The US tasted the bitter fruit of protectionism, so it soon enlightened about trade liberalization. However, even in America, the battle between protectionism and trade liberalization takes place harsh and drastic.

US Trade Deputy Representative Christina R.Sevila admitted: "The US has concluded this lesson after applying the Smoot-Hawley Tariff Act in the 1930s. Since then, the US has been a pioneer in opening up the international market ... However, it needs more effort to really exploit the benefits of open trade in the agricultural sector ... The World Bank's research show that there will be tens of millions more people escaping from poverty through trade improvement."

Identifying protectionism

During the Great Depression of the 1920s and 1930s, the protectionism rose in many countries, especially in the US. Republican candidate Herbert Hoover in the election campaign committed to increase tariffs on imported agricultural products to support farmers after commodity prices continued to decline. When the bill was presented to the Congress, interest groups of the industry added more tariff protection measures.

The issuance of the Smoot-Hawley Tariff Act in June 1930 made the tax rate of US to the highest level in the history. Many affected countries immediately retaliated, by erecting similar tariff barriers. Consequently, global trade seriously declined. In 1934, the world trade turnover was only equal to three quarters of 1929, before the Smoot-Harley Act was issued. According to analysts, the consequences of the economic downturn were the seed for the World War 2 six years later.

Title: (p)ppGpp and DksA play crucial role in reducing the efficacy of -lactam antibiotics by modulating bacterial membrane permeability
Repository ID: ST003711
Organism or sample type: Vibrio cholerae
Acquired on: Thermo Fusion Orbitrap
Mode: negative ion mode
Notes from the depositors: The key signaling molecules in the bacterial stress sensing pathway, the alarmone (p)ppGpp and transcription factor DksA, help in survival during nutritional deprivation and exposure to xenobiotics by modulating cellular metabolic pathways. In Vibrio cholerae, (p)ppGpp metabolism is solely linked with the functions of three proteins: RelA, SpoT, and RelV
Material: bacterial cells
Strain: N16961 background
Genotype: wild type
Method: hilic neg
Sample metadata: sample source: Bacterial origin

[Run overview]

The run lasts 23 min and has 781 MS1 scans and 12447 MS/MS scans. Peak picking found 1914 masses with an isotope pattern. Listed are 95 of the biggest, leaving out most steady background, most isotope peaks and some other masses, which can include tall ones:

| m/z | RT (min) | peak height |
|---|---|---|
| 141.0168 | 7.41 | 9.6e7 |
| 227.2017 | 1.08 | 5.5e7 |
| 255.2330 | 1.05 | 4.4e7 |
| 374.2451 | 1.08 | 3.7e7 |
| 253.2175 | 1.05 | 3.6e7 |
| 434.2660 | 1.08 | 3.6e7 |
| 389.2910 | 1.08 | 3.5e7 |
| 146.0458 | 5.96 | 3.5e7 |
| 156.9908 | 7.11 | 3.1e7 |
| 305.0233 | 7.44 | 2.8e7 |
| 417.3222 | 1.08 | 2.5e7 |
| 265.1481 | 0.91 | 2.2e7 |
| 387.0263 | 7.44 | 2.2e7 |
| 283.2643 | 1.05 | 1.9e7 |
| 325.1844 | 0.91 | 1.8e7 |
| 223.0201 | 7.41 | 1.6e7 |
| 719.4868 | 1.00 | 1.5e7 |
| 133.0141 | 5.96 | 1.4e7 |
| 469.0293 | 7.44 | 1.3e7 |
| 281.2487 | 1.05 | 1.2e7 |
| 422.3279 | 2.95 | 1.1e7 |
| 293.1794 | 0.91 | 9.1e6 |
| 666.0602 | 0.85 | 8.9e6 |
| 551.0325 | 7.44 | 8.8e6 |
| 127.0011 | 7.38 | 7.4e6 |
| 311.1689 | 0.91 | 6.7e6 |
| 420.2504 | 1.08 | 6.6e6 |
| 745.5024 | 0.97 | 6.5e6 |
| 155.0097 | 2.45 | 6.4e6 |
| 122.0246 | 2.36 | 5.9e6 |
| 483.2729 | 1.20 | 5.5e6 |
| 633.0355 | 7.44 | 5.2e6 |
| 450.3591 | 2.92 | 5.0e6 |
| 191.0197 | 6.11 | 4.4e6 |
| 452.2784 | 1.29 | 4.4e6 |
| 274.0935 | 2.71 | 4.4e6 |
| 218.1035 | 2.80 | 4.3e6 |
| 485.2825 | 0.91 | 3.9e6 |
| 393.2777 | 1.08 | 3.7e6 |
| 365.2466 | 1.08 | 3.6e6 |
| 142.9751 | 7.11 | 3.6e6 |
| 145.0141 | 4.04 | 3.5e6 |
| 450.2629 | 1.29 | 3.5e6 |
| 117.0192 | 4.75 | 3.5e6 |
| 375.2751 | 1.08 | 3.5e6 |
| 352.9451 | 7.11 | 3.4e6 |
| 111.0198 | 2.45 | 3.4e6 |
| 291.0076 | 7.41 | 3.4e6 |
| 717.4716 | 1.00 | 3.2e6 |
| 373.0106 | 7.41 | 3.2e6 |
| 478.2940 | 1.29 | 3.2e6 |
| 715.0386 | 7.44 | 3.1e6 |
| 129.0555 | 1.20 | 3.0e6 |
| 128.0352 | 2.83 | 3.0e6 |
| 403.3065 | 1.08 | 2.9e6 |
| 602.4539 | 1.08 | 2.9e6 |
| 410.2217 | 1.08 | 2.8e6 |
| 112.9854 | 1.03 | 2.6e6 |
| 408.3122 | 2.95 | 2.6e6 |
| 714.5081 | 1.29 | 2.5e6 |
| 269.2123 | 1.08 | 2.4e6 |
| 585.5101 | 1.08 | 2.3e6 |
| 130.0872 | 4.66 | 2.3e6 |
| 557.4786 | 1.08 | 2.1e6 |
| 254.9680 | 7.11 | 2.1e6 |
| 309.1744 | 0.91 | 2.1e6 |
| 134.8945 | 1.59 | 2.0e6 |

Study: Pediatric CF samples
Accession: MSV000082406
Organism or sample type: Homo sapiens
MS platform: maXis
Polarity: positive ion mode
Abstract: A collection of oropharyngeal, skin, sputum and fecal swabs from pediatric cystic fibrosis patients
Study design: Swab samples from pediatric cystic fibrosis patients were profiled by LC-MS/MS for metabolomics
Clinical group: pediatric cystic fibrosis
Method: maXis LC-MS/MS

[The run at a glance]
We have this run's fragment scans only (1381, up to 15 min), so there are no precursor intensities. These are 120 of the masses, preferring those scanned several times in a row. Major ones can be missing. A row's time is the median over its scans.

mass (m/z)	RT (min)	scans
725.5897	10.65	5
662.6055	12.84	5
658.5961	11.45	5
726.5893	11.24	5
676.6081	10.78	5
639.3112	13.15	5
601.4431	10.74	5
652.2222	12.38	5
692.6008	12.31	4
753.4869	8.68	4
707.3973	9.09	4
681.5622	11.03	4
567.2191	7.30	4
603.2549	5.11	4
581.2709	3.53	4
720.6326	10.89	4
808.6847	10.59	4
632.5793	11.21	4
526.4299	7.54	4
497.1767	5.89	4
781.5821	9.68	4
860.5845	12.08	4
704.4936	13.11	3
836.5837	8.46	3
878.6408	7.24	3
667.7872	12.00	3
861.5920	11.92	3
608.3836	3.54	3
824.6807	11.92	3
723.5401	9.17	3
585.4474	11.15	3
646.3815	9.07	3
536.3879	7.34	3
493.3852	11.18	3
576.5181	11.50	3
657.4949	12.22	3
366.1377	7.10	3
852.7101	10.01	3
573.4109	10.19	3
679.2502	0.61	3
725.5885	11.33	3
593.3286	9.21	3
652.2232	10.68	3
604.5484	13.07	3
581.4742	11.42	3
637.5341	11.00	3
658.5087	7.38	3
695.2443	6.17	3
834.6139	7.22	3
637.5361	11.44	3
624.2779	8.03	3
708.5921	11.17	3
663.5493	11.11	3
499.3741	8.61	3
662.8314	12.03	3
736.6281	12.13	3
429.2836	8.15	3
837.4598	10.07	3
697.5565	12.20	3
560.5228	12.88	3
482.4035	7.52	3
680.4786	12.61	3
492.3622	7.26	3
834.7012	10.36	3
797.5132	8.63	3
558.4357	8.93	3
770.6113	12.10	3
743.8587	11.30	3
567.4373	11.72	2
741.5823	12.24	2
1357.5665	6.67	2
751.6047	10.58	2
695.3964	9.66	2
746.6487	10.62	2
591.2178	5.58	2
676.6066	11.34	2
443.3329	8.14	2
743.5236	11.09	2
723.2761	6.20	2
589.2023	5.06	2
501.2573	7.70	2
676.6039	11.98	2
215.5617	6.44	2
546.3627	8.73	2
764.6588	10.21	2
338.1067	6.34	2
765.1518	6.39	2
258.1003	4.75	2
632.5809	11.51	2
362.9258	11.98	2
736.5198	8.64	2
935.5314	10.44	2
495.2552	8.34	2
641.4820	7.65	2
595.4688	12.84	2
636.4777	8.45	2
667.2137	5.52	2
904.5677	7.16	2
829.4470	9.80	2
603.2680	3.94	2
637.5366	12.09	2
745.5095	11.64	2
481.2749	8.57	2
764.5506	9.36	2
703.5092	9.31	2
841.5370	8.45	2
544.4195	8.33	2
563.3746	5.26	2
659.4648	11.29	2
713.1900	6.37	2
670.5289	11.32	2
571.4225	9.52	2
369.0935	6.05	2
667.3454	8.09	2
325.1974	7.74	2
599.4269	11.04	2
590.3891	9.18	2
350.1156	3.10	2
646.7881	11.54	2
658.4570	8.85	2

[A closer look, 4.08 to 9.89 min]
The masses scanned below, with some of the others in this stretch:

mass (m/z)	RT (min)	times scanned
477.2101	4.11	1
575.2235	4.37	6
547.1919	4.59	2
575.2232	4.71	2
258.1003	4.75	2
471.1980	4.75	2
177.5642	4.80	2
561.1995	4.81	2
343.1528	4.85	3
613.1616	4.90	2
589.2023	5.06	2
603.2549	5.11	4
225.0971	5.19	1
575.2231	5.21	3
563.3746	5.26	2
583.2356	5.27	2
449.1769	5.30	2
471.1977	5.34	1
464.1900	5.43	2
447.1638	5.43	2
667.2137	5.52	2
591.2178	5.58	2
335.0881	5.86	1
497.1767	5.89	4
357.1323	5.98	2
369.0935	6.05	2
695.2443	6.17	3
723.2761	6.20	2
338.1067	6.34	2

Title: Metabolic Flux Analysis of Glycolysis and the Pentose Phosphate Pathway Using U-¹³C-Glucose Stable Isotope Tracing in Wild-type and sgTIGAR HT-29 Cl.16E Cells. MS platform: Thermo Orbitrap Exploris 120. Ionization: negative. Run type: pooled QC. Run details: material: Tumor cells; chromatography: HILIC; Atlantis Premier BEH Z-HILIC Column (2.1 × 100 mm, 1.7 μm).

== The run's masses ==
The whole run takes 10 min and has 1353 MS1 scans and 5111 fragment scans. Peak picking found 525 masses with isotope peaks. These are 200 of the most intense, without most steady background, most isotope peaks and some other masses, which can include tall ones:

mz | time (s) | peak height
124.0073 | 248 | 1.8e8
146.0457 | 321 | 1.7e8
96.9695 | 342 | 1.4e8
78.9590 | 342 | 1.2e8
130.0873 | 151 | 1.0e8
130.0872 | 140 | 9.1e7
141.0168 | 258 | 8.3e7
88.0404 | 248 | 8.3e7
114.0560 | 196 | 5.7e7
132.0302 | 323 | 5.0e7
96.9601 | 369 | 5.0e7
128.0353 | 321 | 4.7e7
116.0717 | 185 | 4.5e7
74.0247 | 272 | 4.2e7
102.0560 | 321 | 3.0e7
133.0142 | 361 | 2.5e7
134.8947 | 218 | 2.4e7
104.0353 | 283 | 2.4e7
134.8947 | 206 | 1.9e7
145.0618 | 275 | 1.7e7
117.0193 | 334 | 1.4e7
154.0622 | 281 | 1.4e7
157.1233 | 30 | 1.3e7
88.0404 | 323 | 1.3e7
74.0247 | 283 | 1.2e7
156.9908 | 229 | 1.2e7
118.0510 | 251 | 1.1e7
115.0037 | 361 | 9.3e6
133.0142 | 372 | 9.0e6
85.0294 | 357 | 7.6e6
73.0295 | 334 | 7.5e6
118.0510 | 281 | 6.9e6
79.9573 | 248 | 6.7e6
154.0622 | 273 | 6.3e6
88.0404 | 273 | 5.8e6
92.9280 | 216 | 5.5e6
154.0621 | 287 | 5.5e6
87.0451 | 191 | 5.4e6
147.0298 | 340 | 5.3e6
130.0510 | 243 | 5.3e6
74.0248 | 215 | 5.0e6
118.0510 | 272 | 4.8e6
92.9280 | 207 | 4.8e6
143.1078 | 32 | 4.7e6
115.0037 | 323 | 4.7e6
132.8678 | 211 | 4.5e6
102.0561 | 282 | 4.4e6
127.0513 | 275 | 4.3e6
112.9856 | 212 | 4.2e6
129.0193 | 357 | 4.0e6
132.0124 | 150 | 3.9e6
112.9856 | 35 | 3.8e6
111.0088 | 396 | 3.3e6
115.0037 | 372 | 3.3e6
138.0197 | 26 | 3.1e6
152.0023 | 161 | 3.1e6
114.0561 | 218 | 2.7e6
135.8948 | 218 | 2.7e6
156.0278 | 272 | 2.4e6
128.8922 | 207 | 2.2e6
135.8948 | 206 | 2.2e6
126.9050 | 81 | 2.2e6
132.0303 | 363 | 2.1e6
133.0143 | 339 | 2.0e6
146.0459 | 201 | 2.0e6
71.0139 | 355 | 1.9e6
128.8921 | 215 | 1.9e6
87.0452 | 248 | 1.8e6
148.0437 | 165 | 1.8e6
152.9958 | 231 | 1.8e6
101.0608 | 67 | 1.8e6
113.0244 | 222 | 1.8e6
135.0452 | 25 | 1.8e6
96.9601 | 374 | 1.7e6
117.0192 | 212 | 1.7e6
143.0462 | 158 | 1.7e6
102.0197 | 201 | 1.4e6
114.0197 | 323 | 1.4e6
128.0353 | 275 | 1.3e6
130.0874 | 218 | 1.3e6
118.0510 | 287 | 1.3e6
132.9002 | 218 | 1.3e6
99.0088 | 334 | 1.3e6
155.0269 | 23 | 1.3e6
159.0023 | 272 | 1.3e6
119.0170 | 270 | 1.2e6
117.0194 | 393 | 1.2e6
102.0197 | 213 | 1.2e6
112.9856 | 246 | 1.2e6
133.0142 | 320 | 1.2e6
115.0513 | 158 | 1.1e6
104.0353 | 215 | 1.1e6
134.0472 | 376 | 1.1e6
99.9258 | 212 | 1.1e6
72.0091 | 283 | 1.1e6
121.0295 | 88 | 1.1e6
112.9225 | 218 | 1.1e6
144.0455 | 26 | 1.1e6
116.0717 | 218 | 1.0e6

However, this result did not prevent the protectionism. Global trade negotiations stopped down the extreme of the protectionism but could not overwhelmed it. The textile and auto industries are the two most obvious evidences of protectionism in the US.

From the '50s, developing countries began to compete with manufacturers in Europe and the United States, which led to the issuance of the multilateral multi-fiber agreement in 1974 with very high tax rates and import quotas on each item. According to the WB, because of the protection of the textile industry, American consumers lost $20 billion annually due to higher prices for clothing. To keep job for a textile worker in the U.S. or Europe, 35 workers in developing countries lose their jobs!

President R. Reagan passionately advocated and supported free trade but he was the one imposing the harshest quotas on Japanese cars in the U.S. in 1981. The "culprits" behind this decision were the three giant auto manufacturers - Ford, Chrysler and General Motors. They argued that the auto industry created a lot of jobs in the US. In fact, the three auto producers were based in the states of Michigan, Ohio and Illinois, which have great influence on American politics over the election of the Congress and the President.

Duy Chien

To be continued